Continuing our little crusade against bad math, today brings news that the unemployment rate has dipped below 10%, to 9.7%, but it comes with a loss of 20,000 jobs.
Unless a bomb went off and nobody said anything, these numbers don't reconcile with each other. There aren't any fewer people than there were last month, so if the number of jobs went down, logically the unemployment rate should go up, right?
The unemployment rate doesn't work that way. What's more, a fair amount of people know it doesn't work that way- it doesn't take into account the discouraged or underemployed (full-timers forced into being part-timers)- and yet we still use the figure we do, more or less just to save face. We essentially lie to ourselves and tell ourselves that things are better than they actually are. Nobody wants to be the guy that makes the unemployment numbers say what they should be saying, because what would happen then is there would be a gigantic, shocking leap in the unemployment rate, and whoever corrected the data would be punished, probably thrown out of office, essentially for the crime of fixing bad data.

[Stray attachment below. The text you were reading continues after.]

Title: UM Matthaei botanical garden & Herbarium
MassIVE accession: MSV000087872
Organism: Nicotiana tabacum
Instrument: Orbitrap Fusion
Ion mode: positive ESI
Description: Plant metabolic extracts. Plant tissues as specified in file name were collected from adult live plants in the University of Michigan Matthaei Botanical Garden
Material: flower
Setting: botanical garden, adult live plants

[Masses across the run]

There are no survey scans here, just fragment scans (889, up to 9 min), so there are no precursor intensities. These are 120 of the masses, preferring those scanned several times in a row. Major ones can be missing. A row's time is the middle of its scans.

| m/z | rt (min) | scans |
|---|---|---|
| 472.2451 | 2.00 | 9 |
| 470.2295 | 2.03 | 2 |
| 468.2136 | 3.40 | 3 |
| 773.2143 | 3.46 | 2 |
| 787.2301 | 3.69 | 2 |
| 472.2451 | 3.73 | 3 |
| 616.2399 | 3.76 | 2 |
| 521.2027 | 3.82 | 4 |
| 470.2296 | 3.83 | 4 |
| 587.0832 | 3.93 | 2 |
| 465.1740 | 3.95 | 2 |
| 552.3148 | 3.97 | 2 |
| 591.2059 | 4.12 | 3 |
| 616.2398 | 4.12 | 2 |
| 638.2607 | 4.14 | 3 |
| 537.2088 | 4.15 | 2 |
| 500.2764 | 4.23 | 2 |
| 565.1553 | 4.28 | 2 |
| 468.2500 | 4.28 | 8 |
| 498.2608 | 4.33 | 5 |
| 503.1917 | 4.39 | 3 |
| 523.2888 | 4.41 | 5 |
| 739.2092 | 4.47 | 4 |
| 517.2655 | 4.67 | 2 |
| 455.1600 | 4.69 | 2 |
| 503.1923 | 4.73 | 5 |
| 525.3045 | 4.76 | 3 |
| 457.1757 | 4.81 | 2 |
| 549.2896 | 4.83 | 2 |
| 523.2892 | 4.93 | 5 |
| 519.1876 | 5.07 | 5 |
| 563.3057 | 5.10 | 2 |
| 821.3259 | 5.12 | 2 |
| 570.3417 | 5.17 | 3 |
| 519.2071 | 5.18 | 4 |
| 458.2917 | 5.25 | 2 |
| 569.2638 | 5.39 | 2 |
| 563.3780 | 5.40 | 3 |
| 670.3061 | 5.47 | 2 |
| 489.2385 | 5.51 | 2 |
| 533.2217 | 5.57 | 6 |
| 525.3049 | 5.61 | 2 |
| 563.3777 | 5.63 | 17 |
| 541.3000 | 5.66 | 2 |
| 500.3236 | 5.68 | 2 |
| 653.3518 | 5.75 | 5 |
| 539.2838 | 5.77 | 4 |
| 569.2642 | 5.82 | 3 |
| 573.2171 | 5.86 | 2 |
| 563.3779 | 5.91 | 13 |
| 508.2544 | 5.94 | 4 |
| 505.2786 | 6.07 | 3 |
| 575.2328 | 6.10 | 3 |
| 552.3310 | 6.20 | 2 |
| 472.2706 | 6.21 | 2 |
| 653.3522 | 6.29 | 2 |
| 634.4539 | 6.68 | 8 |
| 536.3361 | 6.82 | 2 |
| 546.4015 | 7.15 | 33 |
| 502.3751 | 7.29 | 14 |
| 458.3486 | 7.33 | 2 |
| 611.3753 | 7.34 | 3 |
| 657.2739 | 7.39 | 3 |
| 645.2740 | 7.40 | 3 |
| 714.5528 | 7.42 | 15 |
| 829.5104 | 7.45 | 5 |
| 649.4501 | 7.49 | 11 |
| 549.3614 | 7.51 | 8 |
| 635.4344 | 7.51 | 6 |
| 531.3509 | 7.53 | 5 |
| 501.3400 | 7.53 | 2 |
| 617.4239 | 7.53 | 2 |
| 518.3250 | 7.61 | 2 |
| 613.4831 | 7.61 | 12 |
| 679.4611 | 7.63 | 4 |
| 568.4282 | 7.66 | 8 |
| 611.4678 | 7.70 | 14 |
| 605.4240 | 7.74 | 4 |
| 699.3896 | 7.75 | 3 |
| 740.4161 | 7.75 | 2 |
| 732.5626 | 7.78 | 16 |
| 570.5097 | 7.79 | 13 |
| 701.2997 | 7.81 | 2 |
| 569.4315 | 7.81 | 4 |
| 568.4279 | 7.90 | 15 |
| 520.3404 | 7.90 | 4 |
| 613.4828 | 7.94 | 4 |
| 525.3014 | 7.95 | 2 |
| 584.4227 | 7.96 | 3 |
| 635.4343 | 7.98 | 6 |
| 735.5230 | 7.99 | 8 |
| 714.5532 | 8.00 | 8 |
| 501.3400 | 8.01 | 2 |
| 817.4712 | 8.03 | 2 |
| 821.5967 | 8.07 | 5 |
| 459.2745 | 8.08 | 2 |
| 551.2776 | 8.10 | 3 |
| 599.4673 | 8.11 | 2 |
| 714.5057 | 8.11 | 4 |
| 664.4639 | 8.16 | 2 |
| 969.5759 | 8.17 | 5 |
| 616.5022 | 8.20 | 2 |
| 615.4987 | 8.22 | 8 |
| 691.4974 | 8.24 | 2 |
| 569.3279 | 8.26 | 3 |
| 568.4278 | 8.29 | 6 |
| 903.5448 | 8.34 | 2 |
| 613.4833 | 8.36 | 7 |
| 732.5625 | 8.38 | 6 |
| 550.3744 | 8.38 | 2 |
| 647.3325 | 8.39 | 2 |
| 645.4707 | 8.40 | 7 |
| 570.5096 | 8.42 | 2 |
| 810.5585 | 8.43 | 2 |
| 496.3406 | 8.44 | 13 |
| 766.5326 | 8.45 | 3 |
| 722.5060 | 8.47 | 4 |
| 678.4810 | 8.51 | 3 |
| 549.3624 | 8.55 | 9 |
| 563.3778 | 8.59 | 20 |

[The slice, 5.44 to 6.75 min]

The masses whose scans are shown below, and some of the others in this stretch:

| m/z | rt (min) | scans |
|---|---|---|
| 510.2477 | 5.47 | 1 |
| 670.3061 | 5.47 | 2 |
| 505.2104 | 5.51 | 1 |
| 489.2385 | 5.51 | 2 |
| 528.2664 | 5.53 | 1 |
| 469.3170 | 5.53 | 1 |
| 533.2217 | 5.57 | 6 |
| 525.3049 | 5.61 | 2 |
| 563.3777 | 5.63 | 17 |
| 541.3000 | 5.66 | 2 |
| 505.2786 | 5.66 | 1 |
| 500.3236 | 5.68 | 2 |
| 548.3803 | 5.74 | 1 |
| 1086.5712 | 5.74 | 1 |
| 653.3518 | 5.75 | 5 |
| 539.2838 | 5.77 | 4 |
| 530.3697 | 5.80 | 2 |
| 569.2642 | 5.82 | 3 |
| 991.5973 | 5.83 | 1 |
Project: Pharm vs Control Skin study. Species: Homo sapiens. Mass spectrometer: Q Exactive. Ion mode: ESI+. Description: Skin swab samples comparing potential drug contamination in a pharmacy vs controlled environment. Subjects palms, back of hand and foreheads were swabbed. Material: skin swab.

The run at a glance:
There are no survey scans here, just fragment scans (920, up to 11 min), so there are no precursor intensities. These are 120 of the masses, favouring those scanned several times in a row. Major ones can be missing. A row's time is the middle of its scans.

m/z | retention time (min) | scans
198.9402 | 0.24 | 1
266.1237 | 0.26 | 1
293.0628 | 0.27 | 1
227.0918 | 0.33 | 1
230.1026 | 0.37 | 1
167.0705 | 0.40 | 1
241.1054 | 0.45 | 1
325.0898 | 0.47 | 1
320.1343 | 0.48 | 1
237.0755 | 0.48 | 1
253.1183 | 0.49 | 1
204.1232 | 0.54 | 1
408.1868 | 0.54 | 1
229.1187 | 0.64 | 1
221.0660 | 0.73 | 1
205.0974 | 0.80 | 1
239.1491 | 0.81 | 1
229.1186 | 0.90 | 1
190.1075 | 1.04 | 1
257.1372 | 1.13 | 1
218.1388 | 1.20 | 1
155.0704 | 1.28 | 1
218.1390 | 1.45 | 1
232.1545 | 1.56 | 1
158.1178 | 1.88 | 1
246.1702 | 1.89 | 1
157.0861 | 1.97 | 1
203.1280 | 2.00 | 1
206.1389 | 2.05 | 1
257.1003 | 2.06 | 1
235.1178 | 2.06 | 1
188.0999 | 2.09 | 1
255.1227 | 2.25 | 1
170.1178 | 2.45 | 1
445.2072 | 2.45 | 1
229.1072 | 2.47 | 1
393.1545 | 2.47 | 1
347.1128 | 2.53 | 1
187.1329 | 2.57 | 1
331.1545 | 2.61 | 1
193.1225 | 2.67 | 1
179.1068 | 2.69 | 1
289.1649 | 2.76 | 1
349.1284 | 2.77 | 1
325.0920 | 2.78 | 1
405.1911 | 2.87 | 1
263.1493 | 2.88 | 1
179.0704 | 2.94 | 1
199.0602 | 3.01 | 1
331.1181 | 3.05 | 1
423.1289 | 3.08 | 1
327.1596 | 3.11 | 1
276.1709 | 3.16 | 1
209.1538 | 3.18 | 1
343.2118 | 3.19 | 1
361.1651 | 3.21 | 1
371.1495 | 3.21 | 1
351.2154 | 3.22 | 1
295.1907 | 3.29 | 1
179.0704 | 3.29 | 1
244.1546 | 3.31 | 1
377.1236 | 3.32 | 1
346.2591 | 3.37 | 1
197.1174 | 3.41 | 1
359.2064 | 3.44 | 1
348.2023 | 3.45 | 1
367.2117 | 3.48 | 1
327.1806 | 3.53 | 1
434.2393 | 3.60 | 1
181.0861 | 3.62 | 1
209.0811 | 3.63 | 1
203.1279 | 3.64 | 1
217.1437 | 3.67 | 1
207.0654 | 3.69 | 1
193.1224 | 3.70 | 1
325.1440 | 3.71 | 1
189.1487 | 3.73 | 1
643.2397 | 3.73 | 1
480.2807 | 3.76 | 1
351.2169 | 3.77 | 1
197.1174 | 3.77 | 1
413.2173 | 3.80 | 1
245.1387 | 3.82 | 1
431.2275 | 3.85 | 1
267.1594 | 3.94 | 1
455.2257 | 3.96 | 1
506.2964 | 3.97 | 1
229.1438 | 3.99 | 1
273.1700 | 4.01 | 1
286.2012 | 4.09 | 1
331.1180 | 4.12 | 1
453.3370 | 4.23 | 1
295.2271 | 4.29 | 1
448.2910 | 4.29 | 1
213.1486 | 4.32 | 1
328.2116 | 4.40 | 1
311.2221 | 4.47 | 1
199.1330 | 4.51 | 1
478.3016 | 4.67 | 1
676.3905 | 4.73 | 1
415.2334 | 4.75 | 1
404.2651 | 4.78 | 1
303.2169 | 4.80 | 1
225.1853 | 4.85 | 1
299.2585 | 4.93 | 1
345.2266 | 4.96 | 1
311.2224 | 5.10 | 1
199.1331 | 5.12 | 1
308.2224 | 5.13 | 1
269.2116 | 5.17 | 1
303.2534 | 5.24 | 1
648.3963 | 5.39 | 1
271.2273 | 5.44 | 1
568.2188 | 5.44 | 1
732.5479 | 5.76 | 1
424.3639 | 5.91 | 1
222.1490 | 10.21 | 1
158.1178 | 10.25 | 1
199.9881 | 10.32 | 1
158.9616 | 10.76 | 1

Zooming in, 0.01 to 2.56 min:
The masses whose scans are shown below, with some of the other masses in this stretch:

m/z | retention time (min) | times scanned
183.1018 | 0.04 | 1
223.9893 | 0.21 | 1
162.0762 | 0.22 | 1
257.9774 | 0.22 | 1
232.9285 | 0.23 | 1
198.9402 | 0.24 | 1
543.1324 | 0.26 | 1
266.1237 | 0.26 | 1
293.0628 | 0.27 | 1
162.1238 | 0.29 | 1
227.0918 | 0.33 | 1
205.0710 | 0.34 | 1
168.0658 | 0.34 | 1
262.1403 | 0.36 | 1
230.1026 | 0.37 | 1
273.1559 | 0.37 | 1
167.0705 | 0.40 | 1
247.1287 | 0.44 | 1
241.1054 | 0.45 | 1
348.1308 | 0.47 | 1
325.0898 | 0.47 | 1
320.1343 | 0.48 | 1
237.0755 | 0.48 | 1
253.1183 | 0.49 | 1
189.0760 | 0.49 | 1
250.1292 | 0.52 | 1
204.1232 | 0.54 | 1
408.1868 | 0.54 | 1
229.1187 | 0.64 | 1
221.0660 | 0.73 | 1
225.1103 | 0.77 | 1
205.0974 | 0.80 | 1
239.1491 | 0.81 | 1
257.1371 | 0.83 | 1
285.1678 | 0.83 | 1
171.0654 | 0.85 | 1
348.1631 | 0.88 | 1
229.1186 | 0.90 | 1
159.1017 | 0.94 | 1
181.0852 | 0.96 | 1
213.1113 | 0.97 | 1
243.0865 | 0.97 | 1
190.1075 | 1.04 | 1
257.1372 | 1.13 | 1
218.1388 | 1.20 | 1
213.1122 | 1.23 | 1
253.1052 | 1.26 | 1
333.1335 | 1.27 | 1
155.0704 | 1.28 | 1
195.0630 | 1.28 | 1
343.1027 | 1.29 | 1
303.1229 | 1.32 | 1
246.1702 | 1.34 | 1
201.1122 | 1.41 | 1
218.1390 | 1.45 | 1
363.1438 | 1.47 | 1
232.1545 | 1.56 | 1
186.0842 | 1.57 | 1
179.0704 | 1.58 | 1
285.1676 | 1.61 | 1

For more on this, head over to the Atlantic; they go into a lot more detail with this month's numbers than I can, plus they have pretty graphs. The key thing to note, though, is that they went and fixed the numbers themselves, and came up with a seasonally-adjusted rate of 11.2% if you add in discouraged workers (which I would), and 16.5% if you also add in the underemployed (which I probably wouldn't, but you might).